Irene’s place in the family has become a strong and calming force, and she has contributed to the family immensely. Now preparing for the sale of the family home, and the potential disruption of moving schools and areas, Irene has supported my position and that of the children at every turn. She is un-fazed by the thought of moving away, rationalising by saying that she is here to be with me and the children, regardless of where we live. The knowledge of this support has comforted and helped me greatly on the journey forward.
When initially employing an Au Pair a couple of years ago, I anticipated some of the things to come – the relief of flexible childcare, the cultural benefits to the family, the fun of having a young adult in the home, the bond the children would establish, the good days and the days when it didn’t work out so well. What I hadn’t thought about was how, with the right person, my life could be so much easier and so much more fun! Across the cultural and age gap I have forged a strong friendship which will endure for many years to come.
Letter from Irene
My au pair experience
My au pair year started well; I quickly found a family meeting my preferences of two parents,
three kids, pets and not too many household chores. However one month before my start, they
told me they were divorcing, and asked if I still wanted to come. I had such a good feeling about
my family and I would be there for the kids, so I decided to continue.
My first two weeks I had the children for the whole day, because they were on school holidays.
This was a challenge at time. It was a new environment, with a different language and dealing
in a different way with problems. The kids were difficult at times and I realised that I was no
longer a child in a family but one of the adults. I had some ups and downs, but with patience
and support, from both parents and children, I found my place not just as an Au Pair, but as part
of the family.
I really enjoy the holidays, this was already from the start – some think it’s hard work and don’t
know what to do, but in my opinion you can undertake big projects for which you don’t have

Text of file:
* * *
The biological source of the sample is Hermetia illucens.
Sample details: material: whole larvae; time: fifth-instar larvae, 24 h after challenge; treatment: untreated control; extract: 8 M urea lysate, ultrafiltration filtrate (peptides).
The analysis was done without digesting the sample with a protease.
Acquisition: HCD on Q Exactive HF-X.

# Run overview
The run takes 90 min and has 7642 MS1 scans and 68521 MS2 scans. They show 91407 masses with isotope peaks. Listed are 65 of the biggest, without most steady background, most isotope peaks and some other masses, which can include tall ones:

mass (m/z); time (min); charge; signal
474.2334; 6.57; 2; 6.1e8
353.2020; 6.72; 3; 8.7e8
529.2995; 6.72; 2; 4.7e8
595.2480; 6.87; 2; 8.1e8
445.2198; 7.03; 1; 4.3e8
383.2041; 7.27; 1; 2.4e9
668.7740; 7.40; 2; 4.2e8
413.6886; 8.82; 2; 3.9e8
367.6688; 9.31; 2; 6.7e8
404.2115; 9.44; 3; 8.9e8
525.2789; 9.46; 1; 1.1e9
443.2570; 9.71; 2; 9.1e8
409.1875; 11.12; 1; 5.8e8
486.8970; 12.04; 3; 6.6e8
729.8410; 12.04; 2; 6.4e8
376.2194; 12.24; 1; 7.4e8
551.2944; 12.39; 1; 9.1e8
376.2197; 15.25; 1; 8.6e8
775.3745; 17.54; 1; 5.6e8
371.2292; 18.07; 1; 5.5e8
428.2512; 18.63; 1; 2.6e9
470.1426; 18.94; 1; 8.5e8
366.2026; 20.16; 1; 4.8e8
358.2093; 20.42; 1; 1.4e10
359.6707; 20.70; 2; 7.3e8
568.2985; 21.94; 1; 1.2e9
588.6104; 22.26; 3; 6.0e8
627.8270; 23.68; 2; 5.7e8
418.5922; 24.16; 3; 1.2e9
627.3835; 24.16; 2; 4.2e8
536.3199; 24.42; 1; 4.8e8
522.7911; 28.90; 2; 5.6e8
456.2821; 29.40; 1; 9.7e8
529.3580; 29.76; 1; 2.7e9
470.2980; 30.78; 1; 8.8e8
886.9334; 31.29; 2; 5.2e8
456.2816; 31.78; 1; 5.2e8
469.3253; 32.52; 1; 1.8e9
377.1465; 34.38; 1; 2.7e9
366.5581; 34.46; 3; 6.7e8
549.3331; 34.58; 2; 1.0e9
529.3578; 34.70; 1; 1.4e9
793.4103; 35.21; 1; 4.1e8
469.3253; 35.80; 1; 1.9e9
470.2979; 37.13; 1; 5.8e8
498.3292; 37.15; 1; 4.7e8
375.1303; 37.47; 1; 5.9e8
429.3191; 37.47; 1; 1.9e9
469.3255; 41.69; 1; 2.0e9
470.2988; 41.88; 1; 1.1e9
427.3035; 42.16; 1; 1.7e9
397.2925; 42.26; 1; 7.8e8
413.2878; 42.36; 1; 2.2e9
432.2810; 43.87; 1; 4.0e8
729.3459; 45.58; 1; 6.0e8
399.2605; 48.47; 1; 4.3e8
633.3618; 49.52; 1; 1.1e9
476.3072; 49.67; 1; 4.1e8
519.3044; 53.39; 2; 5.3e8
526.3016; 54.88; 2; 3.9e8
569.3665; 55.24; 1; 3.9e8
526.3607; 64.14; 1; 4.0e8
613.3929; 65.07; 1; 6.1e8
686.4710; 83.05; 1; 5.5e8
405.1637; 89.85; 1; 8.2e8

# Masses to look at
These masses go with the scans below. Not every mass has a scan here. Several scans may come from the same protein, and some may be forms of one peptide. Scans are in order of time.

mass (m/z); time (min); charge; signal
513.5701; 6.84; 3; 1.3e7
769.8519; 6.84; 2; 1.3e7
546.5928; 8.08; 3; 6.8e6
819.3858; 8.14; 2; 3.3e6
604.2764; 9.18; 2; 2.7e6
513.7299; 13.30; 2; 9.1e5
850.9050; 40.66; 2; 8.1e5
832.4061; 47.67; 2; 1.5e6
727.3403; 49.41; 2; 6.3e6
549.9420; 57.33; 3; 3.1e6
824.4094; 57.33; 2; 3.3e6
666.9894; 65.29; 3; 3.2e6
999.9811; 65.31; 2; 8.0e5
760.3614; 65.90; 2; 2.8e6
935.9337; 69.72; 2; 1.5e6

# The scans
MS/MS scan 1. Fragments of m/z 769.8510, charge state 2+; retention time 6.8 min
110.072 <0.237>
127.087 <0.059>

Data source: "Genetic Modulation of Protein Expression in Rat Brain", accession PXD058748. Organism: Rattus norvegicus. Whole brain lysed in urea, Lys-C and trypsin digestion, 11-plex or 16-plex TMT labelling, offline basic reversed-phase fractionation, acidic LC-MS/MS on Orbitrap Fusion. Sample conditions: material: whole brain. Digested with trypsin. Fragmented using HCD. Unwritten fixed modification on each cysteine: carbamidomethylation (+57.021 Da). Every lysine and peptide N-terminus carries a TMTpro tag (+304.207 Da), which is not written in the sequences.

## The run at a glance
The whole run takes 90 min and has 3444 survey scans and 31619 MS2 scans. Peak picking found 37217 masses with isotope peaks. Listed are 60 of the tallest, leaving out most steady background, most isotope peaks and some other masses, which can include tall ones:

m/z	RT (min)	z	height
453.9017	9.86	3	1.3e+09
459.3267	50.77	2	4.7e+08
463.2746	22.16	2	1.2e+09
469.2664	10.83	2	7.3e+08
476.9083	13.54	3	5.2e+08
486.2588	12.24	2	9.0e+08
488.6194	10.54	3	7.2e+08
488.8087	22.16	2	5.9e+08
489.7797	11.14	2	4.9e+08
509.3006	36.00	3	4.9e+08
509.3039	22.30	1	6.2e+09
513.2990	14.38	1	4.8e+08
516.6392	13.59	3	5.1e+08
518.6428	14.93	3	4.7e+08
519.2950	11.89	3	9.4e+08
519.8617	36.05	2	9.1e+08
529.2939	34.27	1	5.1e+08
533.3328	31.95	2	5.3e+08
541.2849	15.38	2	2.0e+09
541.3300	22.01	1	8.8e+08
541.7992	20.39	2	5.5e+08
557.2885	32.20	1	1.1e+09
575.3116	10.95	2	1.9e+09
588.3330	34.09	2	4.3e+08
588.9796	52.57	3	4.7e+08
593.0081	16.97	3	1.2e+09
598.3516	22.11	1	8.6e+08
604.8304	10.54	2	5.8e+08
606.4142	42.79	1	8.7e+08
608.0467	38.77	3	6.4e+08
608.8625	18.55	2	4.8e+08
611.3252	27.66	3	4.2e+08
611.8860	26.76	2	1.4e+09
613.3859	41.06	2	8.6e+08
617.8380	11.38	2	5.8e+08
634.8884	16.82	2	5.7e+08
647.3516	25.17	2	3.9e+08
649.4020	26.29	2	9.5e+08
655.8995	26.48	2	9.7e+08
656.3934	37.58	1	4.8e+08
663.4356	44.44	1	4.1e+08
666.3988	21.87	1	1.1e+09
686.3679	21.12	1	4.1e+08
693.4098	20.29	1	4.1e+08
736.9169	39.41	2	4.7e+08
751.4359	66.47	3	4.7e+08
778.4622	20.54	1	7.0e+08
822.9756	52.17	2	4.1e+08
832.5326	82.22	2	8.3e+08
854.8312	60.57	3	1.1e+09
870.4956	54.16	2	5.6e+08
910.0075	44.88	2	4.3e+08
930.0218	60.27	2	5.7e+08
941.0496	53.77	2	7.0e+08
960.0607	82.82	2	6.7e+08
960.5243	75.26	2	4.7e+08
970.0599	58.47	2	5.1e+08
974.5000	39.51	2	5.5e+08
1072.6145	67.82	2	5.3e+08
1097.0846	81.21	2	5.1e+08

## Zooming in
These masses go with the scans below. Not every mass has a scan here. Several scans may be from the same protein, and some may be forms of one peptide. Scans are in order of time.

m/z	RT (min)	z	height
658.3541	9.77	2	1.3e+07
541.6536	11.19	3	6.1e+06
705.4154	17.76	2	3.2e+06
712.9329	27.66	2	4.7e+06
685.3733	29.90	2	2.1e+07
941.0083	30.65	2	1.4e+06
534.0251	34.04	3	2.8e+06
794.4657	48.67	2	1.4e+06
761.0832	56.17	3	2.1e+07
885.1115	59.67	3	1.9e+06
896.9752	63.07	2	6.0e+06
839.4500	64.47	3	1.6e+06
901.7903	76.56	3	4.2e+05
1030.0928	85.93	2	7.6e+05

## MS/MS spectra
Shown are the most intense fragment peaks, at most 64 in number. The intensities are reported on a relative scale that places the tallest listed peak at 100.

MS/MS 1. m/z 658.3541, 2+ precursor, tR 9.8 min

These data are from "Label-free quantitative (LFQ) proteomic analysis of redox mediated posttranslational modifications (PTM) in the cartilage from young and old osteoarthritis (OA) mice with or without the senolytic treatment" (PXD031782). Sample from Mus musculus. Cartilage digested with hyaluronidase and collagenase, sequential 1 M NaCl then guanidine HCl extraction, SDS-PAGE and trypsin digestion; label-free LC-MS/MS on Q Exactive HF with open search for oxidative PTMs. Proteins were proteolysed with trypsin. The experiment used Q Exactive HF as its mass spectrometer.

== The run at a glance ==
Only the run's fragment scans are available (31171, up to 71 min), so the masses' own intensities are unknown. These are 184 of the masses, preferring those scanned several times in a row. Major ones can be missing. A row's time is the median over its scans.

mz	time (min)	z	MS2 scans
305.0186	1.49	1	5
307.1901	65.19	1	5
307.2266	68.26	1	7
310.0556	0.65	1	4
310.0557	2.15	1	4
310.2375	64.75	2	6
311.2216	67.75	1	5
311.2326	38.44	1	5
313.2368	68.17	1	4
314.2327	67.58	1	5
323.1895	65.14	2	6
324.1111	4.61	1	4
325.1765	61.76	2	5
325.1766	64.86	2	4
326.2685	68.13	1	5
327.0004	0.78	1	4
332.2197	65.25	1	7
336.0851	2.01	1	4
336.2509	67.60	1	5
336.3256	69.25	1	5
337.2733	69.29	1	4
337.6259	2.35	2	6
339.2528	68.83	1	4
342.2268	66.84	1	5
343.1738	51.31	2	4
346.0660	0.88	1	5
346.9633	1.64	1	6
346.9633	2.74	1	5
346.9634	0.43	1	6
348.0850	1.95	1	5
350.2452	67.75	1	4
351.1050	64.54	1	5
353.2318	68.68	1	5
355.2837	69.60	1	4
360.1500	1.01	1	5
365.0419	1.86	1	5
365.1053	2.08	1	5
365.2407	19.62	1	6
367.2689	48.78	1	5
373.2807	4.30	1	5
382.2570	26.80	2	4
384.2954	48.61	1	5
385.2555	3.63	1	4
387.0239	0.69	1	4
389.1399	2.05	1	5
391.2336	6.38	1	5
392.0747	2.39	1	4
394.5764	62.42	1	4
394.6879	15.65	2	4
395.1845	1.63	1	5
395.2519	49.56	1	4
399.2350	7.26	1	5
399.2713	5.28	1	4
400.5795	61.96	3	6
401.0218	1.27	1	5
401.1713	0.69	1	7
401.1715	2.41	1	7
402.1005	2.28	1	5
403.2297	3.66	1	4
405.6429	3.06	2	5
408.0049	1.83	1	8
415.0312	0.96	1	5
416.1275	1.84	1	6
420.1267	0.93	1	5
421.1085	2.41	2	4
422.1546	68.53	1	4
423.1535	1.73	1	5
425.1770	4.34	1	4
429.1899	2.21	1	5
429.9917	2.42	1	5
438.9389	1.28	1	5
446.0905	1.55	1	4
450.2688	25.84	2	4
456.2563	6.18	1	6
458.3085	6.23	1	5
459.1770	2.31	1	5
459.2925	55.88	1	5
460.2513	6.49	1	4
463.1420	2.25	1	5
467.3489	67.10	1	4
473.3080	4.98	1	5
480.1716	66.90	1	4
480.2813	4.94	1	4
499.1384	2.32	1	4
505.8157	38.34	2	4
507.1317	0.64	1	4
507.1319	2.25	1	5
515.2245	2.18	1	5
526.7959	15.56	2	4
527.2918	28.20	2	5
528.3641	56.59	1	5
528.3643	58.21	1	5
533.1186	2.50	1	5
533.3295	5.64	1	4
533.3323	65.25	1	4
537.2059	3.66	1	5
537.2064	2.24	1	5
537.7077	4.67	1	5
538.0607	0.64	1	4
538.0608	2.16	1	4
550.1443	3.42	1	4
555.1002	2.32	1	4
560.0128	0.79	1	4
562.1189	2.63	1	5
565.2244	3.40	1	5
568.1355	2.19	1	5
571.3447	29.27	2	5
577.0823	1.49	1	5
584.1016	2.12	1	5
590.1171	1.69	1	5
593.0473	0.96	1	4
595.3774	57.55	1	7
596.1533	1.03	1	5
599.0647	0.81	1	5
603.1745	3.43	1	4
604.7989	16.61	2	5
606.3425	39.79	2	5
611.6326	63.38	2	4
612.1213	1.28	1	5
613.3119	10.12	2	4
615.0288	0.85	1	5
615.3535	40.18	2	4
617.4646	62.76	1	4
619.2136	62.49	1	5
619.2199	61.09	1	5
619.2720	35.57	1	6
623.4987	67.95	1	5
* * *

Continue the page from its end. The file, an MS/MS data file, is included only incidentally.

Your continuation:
enough time on school days; from crafts or baking(like cookie-monster-muffins) to having an
adventure to the woods. Of course it’s hard work and there are moments everyone is annoyed
with each other, but there’s enough time to make up and to start another project.
When school started it was a completely different story! I get the kids ready for school, spend
time doing chores and then have time to myself. During the time to myself I meet friends and
we go for a coffee or we explore England. But whatever we do we always have a lot of fun
together. Afterwards I collect the kids from school, spend time playing and finish by making
supper. This may seem like an easy job, but to manage the kids when they misbehave makes it
hard. I have learnt to anticipate when times might be difficult, and try and head off problems.
An extra challenge is the divorce where my host family is going through; there are times when
things aren’t great, but I try to stay focussed on the reason why I’m here: the kids.
I keep a good relationship with both host parents. I have a good friendship with my host mum,
we can talk about everything and we regularly go for a coffee. She said once: ‘When I employed
you I had never thought we would have so much fun together and I hope we’ll stay in good
contact after this year.’ I never expected such a good friendship with her, so I am really pleased
with it. With the children I have a lovely time and I try to give them a great year, which we will
always remember. Also with my friends I’m making great memories. And I am really glad that
I did continue with this host family. They all made me feel at home, so much that even my
dreams are in English!